Humanities & Sciences Library Committee
4th Floor Conference Room, James Branch Cabell Library
April 30, 2010 3:00 to 4:00 pm
Leigh Ann Craig, Bonnie Davis (chair), Denis Demchenko, Sandra Gramling, Les Harrison, Craig Larson, Laura McLay, Bernardo Piciche, Mike Valdman, Fang-shen Wu
Staff: Dan Ream, John Ulmschneider, Antonia FD Vassar (recording secretary)
Guest: Nita Bryant, Library Assistant, Research and Instructional Services
Review and approval of agenda
The agenda was approved as presented.
Review and approval of minutes from March 2010
Dr. Davis will send Mr. Ulmschneider some minor corrections to the minutes (add a.m. / p.m. to times, etc.). With these changes, the minutes were approved.
Student Technology Fee proposal for academic year 2010-2011 - handout
Mr. Ulmschneider updated the Committee on the Student Technology Fee proposal from the VCU Libraries. The Student Technology Fee is a fixed amount paid by students, of which the VCU Libraries receives 15%. Funds received from the Student Technology Fee must directly benefit students. The VCU Libraries develops a plan for expenditure of these fees, which is then reviewed by students and the VCU Libraries advisory committees.
Although VCU has approved higher tuition rates, the Student Technology Fee will remain the same. Any increase in funds distributed to the VCU Libraries comes from total student enrollment increases. The fee proposal submitted by the VCU Libraries is equal to the amount received last year plus and additional 30% (to account for any increase in funds due to higher enrollment). Dr. Demchenko asked how much students pay in technology fees and was told that the fee is $68 per year. Mr. Ulmschneider noted that these fees were instituted several years ago and approved by the student government at the time.
The handout outlined proposed expenditures for Student Technology Fees totaling a little over $166,000 for next academic year. The primary investment will be updating and replacing outdated and broken equipment. In addition, the new Learning Commons will require some new equipment and furniture. Media Reserve Services also will replace some obsolete equipment, and a new, larger scanner will be installed in the Learning Commons area. There also are some purchases for the Hunton Learning Center on the MCV Campus. In the past, prices indicated on the proposal have been higher than what was finally paid, and it is expected that this will be the case this year, as well.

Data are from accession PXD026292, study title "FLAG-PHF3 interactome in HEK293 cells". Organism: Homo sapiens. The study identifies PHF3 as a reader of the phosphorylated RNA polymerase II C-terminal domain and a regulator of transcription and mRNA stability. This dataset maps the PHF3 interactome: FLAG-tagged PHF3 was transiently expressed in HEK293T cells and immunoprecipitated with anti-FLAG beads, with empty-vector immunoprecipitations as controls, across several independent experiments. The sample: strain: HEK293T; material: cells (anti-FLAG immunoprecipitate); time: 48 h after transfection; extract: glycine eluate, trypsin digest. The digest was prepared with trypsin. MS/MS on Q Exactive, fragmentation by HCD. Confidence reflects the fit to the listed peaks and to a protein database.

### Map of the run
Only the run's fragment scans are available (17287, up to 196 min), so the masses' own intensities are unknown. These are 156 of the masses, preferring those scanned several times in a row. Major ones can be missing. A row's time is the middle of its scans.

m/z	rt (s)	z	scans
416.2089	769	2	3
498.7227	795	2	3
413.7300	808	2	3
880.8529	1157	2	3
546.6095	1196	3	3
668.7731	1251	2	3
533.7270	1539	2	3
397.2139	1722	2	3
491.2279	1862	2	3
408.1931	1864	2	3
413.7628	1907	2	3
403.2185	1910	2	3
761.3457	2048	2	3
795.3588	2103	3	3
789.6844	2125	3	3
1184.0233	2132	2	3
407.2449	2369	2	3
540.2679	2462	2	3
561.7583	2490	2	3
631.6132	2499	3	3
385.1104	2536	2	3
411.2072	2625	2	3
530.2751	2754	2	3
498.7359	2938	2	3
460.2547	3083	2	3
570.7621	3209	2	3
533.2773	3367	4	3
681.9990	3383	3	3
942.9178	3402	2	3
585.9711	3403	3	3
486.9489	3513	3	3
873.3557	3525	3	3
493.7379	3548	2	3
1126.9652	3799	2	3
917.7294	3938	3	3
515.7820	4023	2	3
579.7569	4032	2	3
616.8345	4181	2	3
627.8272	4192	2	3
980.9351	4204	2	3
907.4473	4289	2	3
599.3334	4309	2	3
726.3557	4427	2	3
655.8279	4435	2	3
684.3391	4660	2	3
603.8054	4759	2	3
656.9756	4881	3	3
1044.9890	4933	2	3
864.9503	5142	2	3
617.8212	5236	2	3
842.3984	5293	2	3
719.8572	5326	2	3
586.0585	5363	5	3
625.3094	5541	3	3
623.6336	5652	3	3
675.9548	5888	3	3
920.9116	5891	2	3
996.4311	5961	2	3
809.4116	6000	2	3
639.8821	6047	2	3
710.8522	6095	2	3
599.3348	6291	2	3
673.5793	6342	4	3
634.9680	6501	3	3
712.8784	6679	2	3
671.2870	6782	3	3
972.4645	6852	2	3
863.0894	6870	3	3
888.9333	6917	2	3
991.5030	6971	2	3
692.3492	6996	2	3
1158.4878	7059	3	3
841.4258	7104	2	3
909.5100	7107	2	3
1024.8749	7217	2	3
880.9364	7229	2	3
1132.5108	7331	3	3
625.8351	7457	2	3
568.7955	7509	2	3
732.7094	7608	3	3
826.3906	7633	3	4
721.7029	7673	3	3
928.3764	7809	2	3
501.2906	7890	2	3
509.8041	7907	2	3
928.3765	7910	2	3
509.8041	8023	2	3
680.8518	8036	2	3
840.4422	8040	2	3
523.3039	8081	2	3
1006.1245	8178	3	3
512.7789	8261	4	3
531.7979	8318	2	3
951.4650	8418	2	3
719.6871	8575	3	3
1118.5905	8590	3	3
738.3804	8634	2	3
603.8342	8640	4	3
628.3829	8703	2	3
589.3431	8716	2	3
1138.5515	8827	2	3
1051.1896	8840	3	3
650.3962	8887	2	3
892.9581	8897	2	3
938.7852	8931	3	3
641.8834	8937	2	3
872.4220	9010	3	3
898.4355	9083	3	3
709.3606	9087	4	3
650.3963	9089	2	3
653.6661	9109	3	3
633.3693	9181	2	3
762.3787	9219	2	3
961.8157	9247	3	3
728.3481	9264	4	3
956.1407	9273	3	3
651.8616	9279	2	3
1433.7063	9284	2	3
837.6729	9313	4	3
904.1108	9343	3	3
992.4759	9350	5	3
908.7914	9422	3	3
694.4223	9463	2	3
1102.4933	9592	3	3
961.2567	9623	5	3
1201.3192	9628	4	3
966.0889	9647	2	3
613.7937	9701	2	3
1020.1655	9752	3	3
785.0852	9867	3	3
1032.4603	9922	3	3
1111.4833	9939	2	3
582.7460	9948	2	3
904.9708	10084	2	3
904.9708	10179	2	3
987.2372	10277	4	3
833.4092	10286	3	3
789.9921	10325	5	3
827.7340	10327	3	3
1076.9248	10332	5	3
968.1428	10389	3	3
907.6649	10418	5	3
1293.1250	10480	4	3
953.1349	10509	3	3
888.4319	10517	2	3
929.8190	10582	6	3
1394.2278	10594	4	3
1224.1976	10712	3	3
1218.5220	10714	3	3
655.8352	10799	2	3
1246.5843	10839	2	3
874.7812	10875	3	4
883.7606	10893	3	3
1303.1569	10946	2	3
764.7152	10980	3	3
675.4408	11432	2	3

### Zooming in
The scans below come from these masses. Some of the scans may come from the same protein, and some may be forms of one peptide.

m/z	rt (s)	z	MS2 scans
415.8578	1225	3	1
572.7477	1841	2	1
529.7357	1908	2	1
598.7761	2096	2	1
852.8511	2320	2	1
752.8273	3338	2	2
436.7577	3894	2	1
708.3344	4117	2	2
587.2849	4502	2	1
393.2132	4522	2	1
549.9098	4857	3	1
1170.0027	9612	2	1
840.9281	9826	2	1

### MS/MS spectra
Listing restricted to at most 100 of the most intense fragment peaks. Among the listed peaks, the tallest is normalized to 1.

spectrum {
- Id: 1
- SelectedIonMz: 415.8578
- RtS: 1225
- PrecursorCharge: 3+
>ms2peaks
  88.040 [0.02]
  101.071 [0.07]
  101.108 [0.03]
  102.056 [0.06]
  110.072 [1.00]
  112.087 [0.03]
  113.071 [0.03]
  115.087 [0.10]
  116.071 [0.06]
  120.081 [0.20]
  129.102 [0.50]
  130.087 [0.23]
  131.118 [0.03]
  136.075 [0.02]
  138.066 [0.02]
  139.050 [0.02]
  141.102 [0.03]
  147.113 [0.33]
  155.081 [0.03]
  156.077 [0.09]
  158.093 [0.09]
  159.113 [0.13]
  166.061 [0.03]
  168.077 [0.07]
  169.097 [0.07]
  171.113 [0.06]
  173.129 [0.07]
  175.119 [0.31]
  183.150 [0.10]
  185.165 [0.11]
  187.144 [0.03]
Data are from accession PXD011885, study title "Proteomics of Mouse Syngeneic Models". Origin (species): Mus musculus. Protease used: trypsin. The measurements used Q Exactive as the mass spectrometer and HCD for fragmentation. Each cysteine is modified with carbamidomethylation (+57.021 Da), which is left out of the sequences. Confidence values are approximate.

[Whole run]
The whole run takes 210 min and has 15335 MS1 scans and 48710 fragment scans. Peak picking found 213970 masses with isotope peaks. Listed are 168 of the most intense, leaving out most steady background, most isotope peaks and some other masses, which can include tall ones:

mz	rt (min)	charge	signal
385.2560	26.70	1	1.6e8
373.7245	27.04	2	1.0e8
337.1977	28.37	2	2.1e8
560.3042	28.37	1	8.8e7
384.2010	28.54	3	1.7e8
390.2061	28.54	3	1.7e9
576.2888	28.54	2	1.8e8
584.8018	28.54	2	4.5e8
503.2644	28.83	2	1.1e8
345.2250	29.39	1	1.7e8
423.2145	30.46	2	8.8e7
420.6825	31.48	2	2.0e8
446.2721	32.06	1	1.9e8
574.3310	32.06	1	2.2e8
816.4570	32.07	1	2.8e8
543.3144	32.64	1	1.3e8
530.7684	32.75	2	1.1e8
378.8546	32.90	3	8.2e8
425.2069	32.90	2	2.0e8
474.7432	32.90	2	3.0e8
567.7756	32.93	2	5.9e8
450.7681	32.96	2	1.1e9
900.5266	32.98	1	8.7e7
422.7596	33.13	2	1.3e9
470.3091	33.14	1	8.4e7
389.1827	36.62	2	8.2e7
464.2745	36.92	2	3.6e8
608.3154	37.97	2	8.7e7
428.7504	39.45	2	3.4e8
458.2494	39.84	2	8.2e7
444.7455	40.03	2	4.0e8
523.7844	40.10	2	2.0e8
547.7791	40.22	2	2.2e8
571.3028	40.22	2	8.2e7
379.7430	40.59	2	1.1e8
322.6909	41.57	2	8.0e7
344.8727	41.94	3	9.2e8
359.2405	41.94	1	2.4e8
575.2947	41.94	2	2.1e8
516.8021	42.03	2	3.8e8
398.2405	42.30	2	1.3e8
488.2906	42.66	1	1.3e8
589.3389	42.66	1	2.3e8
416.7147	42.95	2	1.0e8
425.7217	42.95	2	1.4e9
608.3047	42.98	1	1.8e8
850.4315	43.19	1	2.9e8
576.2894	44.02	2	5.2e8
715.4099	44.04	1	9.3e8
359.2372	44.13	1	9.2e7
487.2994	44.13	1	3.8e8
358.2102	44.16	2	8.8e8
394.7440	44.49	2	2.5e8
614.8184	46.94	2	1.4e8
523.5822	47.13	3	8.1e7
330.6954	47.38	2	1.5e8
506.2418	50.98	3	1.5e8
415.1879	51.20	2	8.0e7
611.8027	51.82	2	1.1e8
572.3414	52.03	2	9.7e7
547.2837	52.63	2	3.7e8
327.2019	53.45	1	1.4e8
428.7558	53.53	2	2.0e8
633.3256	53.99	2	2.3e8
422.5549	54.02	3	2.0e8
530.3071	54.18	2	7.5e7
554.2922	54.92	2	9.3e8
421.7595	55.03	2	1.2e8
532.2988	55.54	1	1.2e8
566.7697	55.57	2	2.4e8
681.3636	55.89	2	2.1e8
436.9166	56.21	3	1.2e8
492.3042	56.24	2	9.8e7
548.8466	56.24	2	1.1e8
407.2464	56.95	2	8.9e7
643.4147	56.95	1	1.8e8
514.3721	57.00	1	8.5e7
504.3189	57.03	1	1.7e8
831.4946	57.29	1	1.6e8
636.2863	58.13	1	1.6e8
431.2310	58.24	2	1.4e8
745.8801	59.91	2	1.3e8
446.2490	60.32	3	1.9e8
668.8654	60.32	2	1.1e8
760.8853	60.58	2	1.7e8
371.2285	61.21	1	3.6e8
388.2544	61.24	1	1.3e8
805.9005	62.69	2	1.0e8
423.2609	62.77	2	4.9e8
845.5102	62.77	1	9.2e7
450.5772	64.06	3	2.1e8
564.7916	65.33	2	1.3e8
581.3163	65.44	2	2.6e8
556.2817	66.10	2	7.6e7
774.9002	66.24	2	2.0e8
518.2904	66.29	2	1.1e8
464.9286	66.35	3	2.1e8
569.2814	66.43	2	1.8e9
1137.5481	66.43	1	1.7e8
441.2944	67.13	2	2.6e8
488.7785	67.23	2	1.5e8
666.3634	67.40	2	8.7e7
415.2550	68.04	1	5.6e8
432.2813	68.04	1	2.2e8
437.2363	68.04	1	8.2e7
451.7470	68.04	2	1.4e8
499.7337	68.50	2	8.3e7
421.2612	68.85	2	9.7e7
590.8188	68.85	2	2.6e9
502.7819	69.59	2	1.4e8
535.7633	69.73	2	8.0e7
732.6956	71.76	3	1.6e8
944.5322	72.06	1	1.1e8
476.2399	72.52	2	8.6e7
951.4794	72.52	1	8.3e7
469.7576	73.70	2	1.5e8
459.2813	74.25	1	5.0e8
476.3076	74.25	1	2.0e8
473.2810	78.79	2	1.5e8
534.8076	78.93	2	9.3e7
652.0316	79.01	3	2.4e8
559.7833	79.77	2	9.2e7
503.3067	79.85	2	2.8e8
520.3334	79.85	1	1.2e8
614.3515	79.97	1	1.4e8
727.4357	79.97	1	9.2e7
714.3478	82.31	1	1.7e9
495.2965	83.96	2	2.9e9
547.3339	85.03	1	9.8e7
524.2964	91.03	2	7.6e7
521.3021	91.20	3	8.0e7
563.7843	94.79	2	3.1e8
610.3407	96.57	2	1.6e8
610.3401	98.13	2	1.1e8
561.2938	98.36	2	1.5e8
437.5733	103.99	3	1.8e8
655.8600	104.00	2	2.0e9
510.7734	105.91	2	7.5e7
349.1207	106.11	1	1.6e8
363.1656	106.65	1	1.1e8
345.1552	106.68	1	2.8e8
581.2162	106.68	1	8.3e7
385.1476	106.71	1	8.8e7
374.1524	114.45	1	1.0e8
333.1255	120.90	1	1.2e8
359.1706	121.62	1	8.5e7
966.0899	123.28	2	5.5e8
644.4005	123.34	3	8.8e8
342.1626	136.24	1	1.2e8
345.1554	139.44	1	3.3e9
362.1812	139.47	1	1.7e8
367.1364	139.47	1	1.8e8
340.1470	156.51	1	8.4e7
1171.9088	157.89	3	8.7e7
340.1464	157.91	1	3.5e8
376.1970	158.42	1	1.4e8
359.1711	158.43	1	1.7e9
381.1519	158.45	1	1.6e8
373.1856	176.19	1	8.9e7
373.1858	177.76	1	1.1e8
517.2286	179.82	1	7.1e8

Dr. Larson inquired about the distribution between the Monroe Park Campus and the MCV Campus. Mr. Ulmschneider replied that the bulk of the money will go to James Branch Cabell Library, since the Monroe Park Campus has a higher student population.
Dr. Wu asked if the VCU Libraries has slide scanners, and if not, are they in the proposal. Mr. Ulmschneider assured him that VCU Libraries does have digital slide scanners in Media and Reserves that can accommodate up to 30 slides.
The Student Technology Fee Proposal for 2010-2011 was unanimously approved by the Committee.
Change in fees for lost library materials - handout
The VCU Libraries has not reviewed lost materials fees since 1998, despite increased materials replacement costs. The VCU Libraries charged an internal task force to review current fees. The task force recommendations were itemized on the handout, and have been endorsed by the other VCU Libraries advisory committees. Mr. Ulmschneider brought the proposed increases to the Humanities and Sciences Committee for approval. The changes will take affect July 1, 2010.
There are some challenges with the current fees and policies for lost materials. Mr. Ulmschneider explained that students sometimes simply keep a book for a whole semester, especially one being used as a text for a course; it can be less expensive to pay the late fee and then request a refund when the student “finds” the book at the end of the semester than to purchase the book outright. The task force recommends a time limit for a “found book” refund of 6 months, and recommends adding a non-refundable processing fee to the fine structure. (An item is late after 42 days from the due date.) Currently the maximum fine is $10 and the lost book fee is $70; $60 is the book cost and $10 is the processing fee. This fee structure will be replaced with an $80 for JBC materials JBC and $150 for TML, to reflect the average cost of items at each facility.
The Committee suggested changing the 6-month time limit for refunds to three months, so that students cannot keep texts for an entire semester and avoid buying books for classes. Dr. Valdman asked why give a refund at all, and Mr. Ulmschneider responded that the VCU Libraries is rarely able to replace items in under three months, and returned items are much less expensive than processing costs for a replacement.